Nowadays, AR15 is one of the most popular weapons for firearm community in the US. The primary reason is that you can build one right in your home with a simple instruction downloaded from the internet.
Before building one, you have to balance out all of your bills or else, so that you can save enough for all the parts. But, are you sure you even know exactly how much should you save? Because the amount of money you should spend on a rifle is usually up entirely to your choice of weapon.
So, for an AR15, ARFCOM has approved the budget for two kinds of high-end builds, that’s what we will spread out in this piece.
Components For Building Your Own AR15
In the course of choosing parts for your rifle, it would be beneficial for you if you have a complete list of everything you could need to build. Whether you pick some parts or not, knowing thoroughly about your firearms would prove their worth in the future, especially after your first rifle, and you decide to build the next one.
- Stripped Lower Receiver
- Lower Parts Kit
- Pistol Grip
- Fire Control Group (Trigger)
- Bolt Catch
- Magazine Release
- Bolt Carrier Group
- Buffer Tube
- Buffer Spring
- Barrel Nut
- Gas Block
- Upper Receiver
- Upper Receiver Parts Kit
- Charging Handle
- Gas Tube
- Delta Ring Assembly
- Handguard Cap
- Muzzle Device
The Cost Of Building An AR15
(according to the ARFCOM)
For A Lower High-end Build
- Cold metal transfer (CMT) Stag Arms/Denny’s GTS: it costs $105
- Stag arms lower parts kit: you can get this in your local store at around $65
- Vltor carbine mods stock kit: the price can vary from $155 to $197 depends on which website you order it from
- MagPul Mission ADaptable (MIAD) grip: it can cost around $45
Therefore, the total amount of money you should spend on building a lower high-end AR15 is $370 - $412. Also, for this kind of build, you can check out some complete kit, as it often costs under $600, and you don’t have to worry about choosing correct parts.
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For An Upper High-end Build
- (CMT) Stag upper receiver: it comes at surprisingly $95
- High-end quality 4150 steel, chrome lined mil-spec barrel: this part is usually among the expensive ones, so you will have to spend at least $325
- CMT or Lewis Machine & Tool (LMT) Machine Pistol (MP) tested Bolt Carrier Group (BCG): these can cost up to $130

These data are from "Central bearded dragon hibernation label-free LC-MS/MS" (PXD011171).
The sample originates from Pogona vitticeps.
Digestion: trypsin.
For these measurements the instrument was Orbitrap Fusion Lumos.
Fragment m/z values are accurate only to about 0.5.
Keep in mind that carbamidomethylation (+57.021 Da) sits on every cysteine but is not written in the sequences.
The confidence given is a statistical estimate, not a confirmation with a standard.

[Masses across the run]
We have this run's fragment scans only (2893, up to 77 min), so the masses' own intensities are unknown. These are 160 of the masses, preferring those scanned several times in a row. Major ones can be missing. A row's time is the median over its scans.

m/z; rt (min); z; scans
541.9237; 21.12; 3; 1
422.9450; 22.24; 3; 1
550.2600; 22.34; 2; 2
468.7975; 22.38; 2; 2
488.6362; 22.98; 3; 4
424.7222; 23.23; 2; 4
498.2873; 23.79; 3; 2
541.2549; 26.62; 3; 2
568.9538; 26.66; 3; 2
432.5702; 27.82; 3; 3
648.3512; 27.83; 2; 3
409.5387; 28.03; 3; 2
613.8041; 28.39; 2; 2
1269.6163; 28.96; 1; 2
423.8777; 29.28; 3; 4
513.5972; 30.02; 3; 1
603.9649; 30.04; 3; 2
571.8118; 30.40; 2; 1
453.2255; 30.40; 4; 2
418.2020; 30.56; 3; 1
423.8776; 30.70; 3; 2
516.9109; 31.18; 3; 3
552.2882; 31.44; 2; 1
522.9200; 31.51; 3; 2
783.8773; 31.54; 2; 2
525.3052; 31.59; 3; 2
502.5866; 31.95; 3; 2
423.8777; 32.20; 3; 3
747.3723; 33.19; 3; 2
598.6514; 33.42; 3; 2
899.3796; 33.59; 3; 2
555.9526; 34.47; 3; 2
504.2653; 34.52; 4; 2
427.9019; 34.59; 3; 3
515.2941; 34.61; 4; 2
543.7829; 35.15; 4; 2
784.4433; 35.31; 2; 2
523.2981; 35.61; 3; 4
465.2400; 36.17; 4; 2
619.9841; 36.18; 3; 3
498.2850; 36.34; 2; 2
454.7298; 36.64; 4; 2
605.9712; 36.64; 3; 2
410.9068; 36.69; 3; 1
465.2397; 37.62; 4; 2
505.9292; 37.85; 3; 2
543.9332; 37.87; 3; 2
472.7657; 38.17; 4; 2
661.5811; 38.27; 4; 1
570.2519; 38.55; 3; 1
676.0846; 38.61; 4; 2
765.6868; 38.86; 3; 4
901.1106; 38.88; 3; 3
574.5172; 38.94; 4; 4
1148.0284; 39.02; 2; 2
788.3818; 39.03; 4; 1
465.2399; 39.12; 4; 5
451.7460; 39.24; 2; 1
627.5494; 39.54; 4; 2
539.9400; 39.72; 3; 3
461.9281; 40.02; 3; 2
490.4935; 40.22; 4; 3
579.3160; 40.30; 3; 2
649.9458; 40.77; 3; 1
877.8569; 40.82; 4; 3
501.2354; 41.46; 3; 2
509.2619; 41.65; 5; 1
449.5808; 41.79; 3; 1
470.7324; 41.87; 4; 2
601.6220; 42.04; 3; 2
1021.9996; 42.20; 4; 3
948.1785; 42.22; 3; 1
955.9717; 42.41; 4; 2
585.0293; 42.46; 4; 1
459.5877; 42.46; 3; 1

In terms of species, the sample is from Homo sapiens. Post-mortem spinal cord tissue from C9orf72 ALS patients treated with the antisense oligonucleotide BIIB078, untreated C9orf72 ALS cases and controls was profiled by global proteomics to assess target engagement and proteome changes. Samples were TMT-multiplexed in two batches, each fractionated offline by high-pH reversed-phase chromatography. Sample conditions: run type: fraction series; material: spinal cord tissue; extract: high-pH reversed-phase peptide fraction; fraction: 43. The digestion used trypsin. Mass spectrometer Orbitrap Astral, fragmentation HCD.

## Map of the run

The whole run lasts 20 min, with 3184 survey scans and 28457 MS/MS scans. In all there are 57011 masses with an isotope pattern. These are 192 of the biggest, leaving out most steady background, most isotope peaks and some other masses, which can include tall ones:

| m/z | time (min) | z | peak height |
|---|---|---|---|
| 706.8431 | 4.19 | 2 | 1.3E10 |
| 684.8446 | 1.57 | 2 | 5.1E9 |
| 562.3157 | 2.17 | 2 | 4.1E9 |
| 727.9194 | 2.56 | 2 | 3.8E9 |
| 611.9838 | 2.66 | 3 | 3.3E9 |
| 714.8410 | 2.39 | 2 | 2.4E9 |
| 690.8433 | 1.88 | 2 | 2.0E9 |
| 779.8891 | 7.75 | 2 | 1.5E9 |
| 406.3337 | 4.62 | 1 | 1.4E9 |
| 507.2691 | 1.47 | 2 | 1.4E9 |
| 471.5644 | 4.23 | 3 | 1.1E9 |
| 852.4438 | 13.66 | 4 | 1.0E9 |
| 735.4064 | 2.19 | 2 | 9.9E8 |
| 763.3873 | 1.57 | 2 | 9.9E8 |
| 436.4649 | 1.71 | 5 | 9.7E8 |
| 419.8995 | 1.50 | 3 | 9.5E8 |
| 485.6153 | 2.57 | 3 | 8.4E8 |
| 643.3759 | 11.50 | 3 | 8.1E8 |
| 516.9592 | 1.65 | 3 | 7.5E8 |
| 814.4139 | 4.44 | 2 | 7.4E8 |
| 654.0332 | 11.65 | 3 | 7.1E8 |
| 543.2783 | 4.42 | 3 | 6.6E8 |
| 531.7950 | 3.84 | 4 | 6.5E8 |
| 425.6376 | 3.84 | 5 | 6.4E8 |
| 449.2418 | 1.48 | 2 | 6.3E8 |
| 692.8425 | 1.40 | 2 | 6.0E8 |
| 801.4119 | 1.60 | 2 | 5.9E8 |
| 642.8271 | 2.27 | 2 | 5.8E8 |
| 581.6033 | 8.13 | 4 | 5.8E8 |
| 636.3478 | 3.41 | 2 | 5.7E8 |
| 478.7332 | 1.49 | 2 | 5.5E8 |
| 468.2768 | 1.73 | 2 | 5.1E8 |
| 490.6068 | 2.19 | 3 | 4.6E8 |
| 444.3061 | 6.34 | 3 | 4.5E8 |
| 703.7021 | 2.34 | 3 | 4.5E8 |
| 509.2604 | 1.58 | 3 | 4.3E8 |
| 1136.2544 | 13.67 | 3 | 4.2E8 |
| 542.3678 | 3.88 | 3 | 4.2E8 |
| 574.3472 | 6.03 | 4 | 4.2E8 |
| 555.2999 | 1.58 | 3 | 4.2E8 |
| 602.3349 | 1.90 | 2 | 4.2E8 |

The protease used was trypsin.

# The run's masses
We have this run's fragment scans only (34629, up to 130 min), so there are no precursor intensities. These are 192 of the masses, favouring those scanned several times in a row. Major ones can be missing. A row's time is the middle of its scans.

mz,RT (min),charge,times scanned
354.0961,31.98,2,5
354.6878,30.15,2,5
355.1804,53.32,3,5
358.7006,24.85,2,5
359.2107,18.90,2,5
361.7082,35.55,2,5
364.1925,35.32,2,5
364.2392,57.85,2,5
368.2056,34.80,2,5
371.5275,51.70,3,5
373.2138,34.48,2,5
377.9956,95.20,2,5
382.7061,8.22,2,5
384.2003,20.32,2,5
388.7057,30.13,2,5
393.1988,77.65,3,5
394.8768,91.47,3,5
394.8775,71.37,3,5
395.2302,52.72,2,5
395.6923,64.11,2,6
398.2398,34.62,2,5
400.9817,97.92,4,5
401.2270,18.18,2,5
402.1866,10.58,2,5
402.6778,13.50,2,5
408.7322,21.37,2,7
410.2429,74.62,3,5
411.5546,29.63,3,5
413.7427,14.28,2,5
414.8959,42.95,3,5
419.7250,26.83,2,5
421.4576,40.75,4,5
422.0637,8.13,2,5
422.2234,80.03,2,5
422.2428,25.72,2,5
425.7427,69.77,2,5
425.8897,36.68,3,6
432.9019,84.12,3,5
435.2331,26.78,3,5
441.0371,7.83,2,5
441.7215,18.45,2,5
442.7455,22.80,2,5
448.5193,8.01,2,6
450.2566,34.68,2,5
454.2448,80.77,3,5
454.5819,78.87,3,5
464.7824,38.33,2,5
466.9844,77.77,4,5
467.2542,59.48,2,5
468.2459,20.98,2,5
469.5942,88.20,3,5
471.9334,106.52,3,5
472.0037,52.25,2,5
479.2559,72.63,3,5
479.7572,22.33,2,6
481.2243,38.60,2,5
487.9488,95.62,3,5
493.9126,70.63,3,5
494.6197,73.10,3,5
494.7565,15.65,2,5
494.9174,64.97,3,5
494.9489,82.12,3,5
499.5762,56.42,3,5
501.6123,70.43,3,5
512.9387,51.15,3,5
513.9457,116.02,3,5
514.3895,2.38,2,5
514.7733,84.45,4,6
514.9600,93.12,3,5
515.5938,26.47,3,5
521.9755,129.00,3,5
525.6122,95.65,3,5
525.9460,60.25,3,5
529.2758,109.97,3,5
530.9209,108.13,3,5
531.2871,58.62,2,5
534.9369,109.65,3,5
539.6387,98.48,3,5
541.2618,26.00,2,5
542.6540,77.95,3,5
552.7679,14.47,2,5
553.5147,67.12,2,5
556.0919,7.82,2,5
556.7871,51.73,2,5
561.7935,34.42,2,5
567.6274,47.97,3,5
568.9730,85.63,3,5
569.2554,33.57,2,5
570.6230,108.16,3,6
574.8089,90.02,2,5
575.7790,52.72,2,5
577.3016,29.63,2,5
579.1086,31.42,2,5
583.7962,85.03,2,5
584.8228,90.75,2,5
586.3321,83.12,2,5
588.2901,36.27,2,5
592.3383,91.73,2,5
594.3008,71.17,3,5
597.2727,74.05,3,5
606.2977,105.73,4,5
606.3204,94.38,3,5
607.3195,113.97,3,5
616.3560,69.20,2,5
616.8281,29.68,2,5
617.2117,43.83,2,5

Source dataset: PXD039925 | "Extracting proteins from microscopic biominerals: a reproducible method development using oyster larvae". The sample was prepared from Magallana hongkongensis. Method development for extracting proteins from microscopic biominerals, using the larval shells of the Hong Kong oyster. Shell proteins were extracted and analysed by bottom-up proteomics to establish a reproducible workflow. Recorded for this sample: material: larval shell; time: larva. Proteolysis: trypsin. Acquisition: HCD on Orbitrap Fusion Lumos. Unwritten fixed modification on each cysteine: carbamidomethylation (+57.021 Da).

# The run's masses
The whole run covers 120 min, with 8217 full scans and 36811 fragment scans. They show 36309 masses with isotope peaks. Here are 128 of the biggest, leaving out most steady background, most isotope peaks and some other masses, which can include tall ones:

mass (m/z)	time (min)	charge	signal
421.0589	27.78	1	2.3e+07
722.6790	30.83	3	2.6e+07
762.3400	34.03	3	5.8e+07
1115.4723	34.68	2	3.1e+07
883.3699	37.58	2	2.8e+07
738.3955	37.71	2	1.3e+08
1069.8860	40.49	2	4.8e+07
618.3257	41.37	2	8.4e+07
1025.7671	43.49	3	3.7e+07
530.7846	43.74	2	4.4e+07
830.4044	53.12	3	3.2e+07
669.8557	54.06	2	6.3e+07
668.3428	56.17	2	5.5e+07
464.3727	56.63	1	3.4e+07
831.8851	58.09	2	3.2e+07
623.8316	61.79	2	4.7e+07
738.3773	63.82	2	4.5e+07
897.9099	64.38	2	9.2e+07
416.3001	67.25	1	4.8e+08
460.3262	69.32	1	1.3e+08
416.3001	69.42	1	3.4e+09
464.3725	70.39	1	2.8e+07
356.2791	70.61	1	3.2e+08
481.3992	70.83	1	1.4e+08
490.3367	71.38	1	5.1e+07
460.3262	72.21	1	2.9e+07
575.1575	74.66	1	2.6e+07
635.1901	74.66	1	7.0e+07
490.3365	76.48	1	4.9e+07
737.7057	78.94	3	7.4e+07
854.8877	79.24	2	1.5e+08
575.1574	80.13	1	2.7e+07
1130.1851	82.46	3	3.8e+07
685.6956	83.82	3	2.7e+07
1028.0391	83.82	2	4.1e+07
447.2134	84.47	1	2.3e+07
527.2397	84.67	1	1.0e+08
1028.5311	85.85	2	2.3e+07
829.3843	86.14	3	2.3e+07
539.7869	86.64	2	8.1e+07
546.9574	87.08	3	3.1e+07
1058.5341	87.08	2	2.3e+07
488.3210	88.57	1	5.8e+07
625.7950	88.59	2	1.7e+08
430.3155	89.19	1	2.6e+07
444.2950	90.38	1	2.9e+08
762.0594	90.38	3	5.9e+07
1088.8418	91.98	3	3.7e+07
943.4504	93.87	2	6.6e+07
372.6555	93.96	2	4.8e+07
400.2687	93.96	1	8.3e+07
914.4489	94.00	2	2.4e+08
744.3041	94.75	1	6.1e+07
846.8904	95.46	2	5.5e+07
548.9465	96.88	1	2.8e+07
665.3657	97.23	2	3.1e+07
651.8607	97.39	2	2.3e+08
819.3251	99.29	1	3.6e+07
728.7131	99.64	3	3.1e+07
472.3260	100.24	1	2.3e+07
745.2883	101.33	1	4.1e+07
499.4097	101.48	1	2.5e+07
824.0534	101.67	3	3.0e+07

- LaRue or Daniel Defense 4 rail handguard: (another more expensive parts) $300
- Troy rear Back Up Iron Sight (BUIS): $120
- 512 EoTech Holographic weapon sight (HWS): non-night vision HWS, which costs $350
- Miscellaneous parts (pistol-grip firearms, starter guns, and firearm frames and receivers, etc.): you should expect it a bit over $200
ARFCOM concluded the total at approx. $1520 for an upper high-end AR15.
Although building your own rifle means you get to decide how much you want to spend on the parts you will use to assemble, that still doesn’t deny the truth that some components are not interchangeable, including:
Considering which kinds of barrels to use for your rifle can be confusing, especially for beginners.
Not just having the comfortable feeling in your hands, but it also has to meet all requirements for the model of AR15 you want to build. Therefore, spending time finding the right barrel would serve you well in the future.
The prices for regular models vary from $80 to $1000, depending on what you’re looking for in your rifle.
Technically, the trigger should be the first thing you look at when building a rifle since it is the part giving you the control and feels. Finding the right trigger, which can cost up to $500, is crucial to rifle enthusiasts.
In The End, It’s Up To You
I can go on and on and on about the pros and cons of building and buying an AR15, and the cost of building it. But, you know what, in the end, it’s still your choice. You’ve got to do what you think is right.
So, what will you choose? Tell us more in the comments below!